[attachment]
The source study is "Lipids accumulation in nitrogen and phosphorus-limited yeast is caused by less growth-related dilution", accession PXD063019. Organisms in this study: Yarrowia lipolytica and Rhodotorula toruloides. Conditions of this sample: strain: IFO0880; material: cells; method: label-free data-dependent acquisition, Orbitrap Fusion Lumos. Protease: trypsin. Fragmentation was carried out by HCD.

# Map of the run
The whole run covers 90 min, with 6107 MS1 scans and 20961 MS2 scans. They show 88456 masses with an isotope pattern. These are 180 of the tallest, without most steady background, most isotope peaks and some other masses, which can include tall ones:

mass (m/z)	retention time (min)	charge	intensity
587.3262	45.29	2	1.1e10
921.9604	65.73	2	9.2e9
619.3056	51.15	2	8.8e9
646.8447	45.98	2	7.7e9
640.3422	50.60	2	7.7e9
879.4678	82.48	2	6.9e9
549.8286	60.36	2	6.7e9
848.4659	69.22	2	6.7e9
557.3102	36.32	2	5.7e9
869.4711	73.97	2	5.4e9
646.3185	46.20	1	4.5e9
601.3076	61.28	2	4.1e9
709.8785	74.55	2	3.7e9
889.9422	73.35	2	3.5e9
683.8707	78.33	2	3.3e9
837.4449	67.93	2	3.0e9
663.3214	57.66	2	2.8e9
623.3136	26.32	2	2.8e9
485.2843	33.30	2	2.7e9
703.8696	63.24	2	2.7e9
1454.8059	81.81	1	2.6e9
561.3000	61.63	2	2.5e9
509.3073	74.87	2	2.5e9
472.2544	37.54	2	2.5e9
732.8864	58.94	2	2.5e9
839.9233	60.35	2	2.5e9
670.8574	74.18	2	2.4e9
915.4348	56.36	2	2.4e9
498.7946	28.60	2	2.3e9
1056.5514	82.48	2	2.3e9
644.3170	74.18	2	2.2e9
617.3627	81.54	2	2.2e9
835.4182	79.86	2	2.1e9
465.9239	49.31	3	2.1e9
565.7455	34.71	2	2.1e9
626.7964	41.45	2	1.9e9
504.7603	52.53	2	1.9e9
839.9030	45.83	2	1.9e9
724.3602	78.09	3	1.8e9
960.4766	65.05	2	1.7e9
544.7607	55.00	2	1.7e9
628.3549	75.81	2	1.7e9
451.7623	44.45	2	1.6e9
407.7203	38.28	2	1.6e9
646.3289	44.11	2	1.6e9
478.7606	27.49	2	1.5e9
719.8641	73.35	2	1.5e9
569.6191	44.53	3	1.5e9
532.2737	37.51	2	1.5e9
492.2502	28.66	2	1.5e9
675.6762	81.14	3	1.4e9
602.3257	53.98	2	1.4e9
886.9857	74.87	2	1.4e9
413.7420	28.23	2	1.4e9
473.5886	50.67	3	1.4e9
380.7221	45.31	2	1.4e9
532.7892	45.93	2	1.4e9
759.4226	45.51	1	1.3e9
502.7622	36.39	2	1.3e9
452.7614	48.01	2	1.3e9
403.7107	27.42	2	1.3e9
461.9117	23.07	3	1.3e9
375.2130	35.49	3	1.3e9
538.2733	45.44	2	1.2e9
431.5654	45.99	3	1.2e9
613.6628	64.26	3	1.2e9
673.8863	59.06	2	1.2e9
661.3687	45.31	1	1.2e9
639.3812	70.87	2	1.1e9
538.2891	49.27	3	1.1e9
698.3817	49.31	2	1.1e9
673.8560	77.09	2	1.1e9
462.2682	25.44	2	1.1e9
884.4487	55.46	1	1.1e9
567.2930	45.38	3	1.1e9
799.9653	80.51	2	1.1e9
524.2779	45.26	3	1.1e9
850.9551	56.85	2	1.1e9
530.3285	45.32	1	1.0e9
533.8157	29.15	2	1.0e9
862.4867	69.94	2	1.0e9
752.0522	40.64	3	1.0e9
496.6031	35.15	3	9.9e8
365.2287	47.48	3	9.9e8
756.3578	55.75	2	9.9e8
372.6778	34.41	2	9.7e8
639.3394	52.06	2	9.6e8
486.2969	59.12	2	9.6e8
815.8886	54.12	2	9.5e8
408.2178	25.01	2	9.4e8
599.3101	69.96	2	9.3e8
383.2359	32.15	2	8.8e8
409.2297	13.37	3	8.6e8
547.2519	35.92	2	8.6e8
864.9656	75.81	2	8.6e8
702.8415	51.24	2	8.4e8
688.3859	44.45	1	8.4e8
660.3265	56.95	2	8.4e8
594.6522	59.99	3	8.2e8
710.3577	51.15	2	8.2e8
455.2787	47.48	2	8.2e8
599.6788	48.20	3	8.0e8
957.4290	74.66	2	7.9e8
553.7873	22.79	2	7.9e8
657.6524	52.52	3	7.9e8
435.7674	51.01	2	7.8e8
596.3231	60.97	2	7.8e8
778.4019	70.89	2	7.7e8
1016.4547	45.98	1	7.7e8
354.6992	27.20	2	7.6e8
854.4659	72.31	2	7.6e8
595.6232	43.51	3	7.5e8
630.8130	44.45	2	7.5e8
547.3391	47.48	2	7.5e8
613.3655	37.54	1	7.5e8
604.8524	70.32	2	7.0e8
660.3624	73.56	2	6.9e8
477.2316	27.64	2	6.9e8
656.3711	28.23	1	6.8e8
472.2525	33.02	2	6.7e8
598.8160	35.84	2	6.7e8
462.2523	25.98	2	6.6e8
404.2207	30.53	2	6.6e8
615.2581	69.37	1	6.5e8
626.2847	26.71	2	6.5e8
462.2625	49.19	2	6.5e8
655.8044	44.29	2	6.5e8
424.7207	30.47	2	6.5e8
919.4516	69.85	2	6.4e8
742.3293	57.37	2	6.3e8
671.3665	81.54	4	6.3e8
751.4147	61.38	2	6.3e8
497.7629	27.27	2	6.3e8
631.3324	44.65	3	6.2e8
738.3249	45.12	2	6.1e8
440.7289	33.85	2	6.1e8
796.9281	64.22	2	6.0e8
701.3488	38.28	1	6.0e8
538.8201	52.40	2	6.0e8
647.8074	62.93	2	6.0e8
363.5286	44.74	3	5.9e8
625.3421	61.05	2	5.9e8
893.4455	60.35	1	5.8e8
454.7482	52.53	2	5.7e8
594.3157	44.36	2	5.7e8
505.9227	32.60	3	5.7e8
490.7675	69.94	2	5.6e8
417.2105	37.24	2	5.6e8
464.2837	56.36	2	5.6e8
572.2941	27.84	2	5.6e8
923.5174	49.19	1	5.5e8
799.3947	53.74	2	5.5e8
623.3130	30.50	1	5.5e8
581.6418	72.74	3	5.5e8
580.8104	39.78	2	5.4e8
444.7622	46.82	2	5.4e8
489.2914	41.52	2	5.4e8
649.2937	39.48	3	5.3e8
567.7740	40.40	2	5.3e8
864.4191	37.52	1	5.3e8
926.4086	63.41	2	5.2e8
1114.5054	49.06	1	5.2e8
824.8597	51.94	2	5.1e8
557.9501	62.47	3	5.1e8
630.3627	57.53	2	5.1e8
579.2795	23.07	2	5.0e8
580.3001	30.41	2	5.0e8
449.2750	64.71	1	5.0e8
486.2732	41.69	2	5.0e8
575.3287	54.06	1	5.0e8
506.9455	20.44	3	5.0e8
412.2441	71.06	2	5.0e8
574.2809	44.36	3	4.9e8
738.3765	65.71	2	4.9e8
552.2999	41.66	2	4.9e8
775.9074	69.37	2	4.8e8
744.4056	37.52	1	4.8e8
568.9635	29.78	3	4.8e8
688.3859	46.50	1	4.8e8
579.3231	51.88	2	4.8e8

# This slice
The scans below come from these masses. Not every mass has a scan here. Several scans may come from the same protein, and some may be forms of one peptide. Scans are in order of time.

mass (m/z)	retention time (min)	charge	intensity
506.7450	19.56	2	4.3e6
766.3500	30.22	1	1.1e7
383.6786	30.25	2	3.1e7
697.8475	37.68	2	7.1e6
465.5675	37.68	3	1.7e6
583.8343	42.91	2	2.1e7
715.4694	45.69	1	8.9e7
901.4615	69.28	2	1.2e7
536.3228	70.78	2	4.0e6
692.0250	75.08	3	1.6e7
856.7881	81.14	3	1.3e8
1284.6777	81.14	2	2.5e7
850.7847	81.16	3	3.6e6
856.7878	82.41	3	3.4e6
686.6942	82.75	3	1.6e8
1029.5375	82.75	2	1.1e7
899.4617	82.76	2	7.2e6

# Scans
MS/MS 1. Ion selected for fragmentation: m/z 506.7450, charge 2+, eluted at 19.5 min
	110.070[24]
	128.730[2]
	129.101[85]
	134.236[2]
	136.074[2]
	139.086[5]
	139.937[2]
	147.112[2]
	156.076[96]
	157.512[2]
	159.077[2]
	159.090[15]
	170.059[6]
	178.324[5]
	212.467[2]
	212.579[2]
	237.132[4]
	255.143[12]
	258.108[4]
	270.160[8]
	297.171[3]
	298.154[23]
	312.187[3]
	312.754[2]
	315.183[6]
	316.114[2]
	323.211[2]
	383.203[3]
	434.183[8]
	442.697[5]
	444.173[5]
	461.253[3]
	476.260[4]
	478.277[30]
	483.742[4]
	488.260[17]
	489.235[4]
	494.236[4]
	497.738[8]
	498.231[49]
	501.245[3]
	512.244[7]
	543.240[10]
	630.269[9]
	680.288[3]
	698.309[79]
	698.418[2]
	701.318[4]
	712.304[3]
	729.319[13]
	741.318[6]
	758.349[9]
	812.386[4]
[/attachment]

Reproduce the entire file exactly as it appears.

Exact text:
The source study is "Lipids accumulation in nitrogen and phosphorus-limited yeast is caused by less growth-related dilution", accession PXD063019. Organisms in this study: Yarrowia lipolytica and Rhodotorula toruloides. Conditions of this sample: strain: IFO0880; material: cells; method: label-free data-dependent acquisition, Orbitrap Fusion Lumos. Protease: trypsin. Fragmentation was carried out by HCD.

# Map of the run
The whole run covers 90 min, with 6107 MS1 scans and 20961 MS2 scans. They show 88456 masses with an isotope pattern. These are 180 of the tallest, without most steady background, most isotope peaks and some other masses, which can include tall ones:

mass (m/z)	retention time (min)	charge	intensity
587.3262	45.29	2	1.1e10
921.9604	65.73	2	9.2e9
619.3056	51.15	2	8.8e9
646.8447	45.98	2	7.7e9
640.3422	50.60	2	7.7e9
879.4678	82.48	2	6.9e9
549.8286	60.36	2	6.7e9
848.4659	69.22	2	6.7e9
557.3102	36.32	2	5.7e9
869.4711	73.97	2	5.4e9
646.3185	46.20	1	4.5e9
601.3076	61.28	2	4.1e9
709.8785	74.55	2	3.7e9
889.9422	73.35	2	3.5e9
683.8707	78.33	2	3.3e9
837.4449	67.93	2	3.0e9
663.3214	57.66	2	2.8e9
623.3136	26.32	2	2.8e9
485.2843	33.30	2	2.7e9
703.8696	63.24	2	2.7e9
1454.8059	81.81	1	2.6e9
561.3000	61.63	2	2.5e9
509.3073	74.87	2	2.5e9
472.2544	37.54	2	2.5e9
732.8864	58.94	2	2.5e9
839.9233	60.35	2	2.5e9
670.8574	74.18	2	2.4e9
915.4348	56.36	2	2.4e9
498.7946	28.60	2	2.3e9
1056.5514	82.48	2	2.3e9
644.3170	74.18	2	2.2e9
617.3627	81.54	2	2.2e9
835.4182	79.86	2	2.1e9
465.9239	49.31	3	2.1e9
565.7455	34.71	2	2.1e9
626.7964	41.45	2	1.9e9
504.7603	52.53	2	1.9e9
839.9030	45.83	2	1.9e9
724.3602	78.09	3	1.8e9
960.4766	65.05	2	1.7e9
544.7607	55.00	2	1.7e9
628.3549	75.81	2	1.7e9
451.7623	44.45	2	1.6e9
407.7203	38.28	2	1.6e9
646.3289	44.11	2	1.6e9
478.7606	27.49	2	1.5e9
719.8641	73.35	2	1.5e9
569.6191	44.53	3	1.5e9
532.2737	37.51	2	1.5e9
492.2502	28.66	2	1.5e9
675.6762	81.14	3	1.4e9
602.3257	53.98	2	1.4e9
886.9857	74.87	2	1.4e9
413.7420	28.23	2	1.4e9
473.5886	50.67	3	1.4e9
380.7221	45.31	2	1.4e9
532.7892	45.93	2	1.4e9
759.4226	45.51	1	1.3e9
502.7622	36.39	2	1.3e9
452.7614	48.01	2	1.3e9
403.7107	27.42	2	1.3e9
461.9117	23.07	3	1.3e9
375.2130	35.49	3	1.3e9
538.2733	45.44	2	1.2e9
431.5654	45.99	3	1.2e9
613.6628	64.26	3	1.2e9
673.8863	59.06	2	1.2e9
661.3687	45.31	1	1.2e9
639.3812	70.87	2	1.1e9
538.2891	49.27	3	1.1e9
698.3817	49.31	2	1.1e9
673.8560	77.09	2	1.1e9
462.2682	25.44	2	1.1e9
884.4487	55.46	1	1.1e9
567.2930	45.38	3	1.1e9
799.9653	80.51	2	1.1e9
524.2779	45.26	3	1.1e9
850.9551	56.85	2	1.1e9
530.3285	45.32	1	1.0e9
533.8157	29.15	2	1.0e9
862.4867	69.94	2	1.0e9
752.0522	40.64	3	1.0e9
496.6031	35.15	3	9.9e8
365.2287	47.48	3	9.9e8
756.3578	55.75	2	9.9e8
372.6778	34.41	2	9.7e8
639.3394	52.06	2	9.6e8
486.2969	59.12	2	9.6e8
815.8886	54.12	2	9.5e8
408.2178	25.01	2	9.4e8
599.3101	69.96	2	9.3e8
383.2359	32.15	2	8.8e8
409.2297	13.37	3	8.6e8
547.2519	35.92	2	8.6e8
864.9656	75.81	2	8.6e8
702.8415	51.24	2	8.4e8
688.3859	44.45	1	8.4e8
660.3265	56.95	2	8.4e8
594.6522	59.99	3	8.2e8
710.3577	51.15	2	8.2e8
455.2787	47.48	2	8.2e8
599.6788	48.20	3	8.0e8
957.4290	74.66	2	7.9e8
553.7873	22.79	2	7.9e8
657.6524	52.52	3	7.9e8
435.7674	51.01	2	7.8e8
596.3231	60.97	2	7.8e8
778.4019	70.89	2	7.7e8
1016.4547	45.98	1	7.7e8
354.6992	27.20	2	7.6e8
854.4659	72.31	2	7.6e8
595.6232	43.51	3	7.5e8
630.8130	44.45	2	7.5e8
547.3391	47.48	2	7.5e8
613.3655	37.54	1	7.5e8
604.8524	70.32	2	7.0e8
660.3624	73.56	2	6.9e8
477.2316	27.64	2	6.9e8
656.3711	28.23	1	6.8e8
472.2525	33.02	2	6.7e8
598.8160	35.84	2	6.7e8
462.2523	25.98	2	6.6e8
404.2207	30.53	2	6.6e8
615.2581	69.37	1	6.5e8
626.2847	26.71	2	6.5e8
462.2625	49.19	2	6.5e8
655.8044	44.29	2	6.5e8
424.7207	30.47	2	6.5e8
919.4516	69.85	2	6.4e8
742.3293	57.37	2	6.3e8
671.3665	81.54	4	6.3e8
751.4147	61.38	2	6.3e8
497.7629	27.27	2	6.3e8
631.3324	44.65	3	6.2e8
738.3249	45.12	2	6.1e8
440.7289	33.85	2	6.1e8
796.9281	64.22	2	6.0e8
701.3488	38.28	1	6.0e8
538.8201	52.40	2	6.0e8
647.8074	62.93	2	6.0e8
363.5286	44.74	3	5.9e8
625.3421	61.05	2	5.9e8
893.4455	60.35	1	5.8e8
454.7482	52.53	2	5.7e8
594.3157	44.36	2	5.7e8
505.9227	32.60	3	5.7e8
490.7675	69.94	2	5.6e8
417.2105	37.24	2	5.6e8
464.2837	56.36	2	5.6e8
572.2941	27.84	2	5.6e8
923.5174	49.19	1	5.5e8
799.3947	53.74	2	5.5e8
623.3130	30.50	1	5.5e8
581.6418	72.74	3	5.5e8
580.8104	39.78	2	5.4e8
444.7622	46.82	2	5.4e8
489.2914	41.52	2	5.4e8
649.2937	39.48	3	5.3e8
567.7740	40.40	2	5.3e8
864.4191	37.52	1	5.3e8
926.4086	63.41	2	5.2e8
1114.5054	49.06	1	5.2e8
824.8597	51.94	2	5.1e8
557.9501	62.47	3	5.1e8
630.3627	57.53	2	5.1e8
579.2795	23.07	2	5.0e8
580.3001	30.41	2	5.0e8
449.2750	64.71	1	5.0e8
486.2732	41.69	2	5.0e8
575.3287	54.06	1	5.0e8
506.9455	20.44	3	5.0e8
412.2441	71.06	2	5.0e8
574.2809	44.36	3	4.9e8
738.3765	65.71	2	4.9e8
552.2999	41.66	2	4.9e8
775.9074	69.37	2	4.8e8
744.4056	37.52	1	4.8e8
568.9635	29.78	3	4.8e8
688.3859	46.50	1	4.8e8
579.3231	51.88	2	4.8e8

# This slice
The scans below come from these masses. Not every mass has a scan here. Several scans may come from the same protein, and some may be forms of one peptide. Scans are in order of time.

mass (m/z)	retention time (min)	charge	intensity
506.7450	19.56	2	4.3e6
766.3500	30.22	1	1.1e7
383.6786	30.25	2	3.1e7
697.8475	37.68	2	7.1e6
465.5675	37.68	3	1.7e6
583.8343	42.91	2	2.1e7
715.4694	45.69	1	8.9e7
901.4615	69.28	2	1.2e7
536.3228	70.78	2	4.0e6
692.0250	75.08	3	1.6e7
856.7881	81.14	3	1.3e8
1284.6777	81.14	2	2.5e7
850.7847	81.16	3	3.6e6
856.7878	82.41	3	3.4e6
686.6942	82.75	3	1.6e8
1029.5375	82.75	2	1.1e7
899.4617	82.76	2	7.2e6

# Scans
MS/MS 1. Ion selected for fragmentation: m/z 506.7450, charge 2+, eluted at 19.5 min
	110.070[24]
	128.730[2]
	129.101[85]
	134.236[2]
	136.074[2]
	139.086[5]
	139.937[2]
	147.112[2]
	156.076[96]
	157.512[2]
	159.077[2]
	159.090[15]
	170.059[6]
	178.324[5]
	212.467[2]
	212.579[2]
	237.132[4]
	255.143[12]
	258.108[4]
	270.160[8]
	297.171[3]
	298.154[23]
	312.187[3]
	312.754[2]
	315.183[6]
	316.114[2]
	323.211[2]
	383.203[3]
	434.183[8]
	442.697[5]
	444.173[5]
	461.253[3]
	476.260[4]
	478.277[30]
	483.742[4]
	488.260[17]
	489.235[4]
	494.236[4]
	497.738[8]
	498.231[49]
	501.245[3]
	512.244[7]
	543.240[10]
	630.269[9]
	680.288[3]
	698.309[79]
	698.418[2]
	701.318[4]
	712.304[3]
	729.319[13]
	741.318[6]
	758.349[9]
	812.386[4]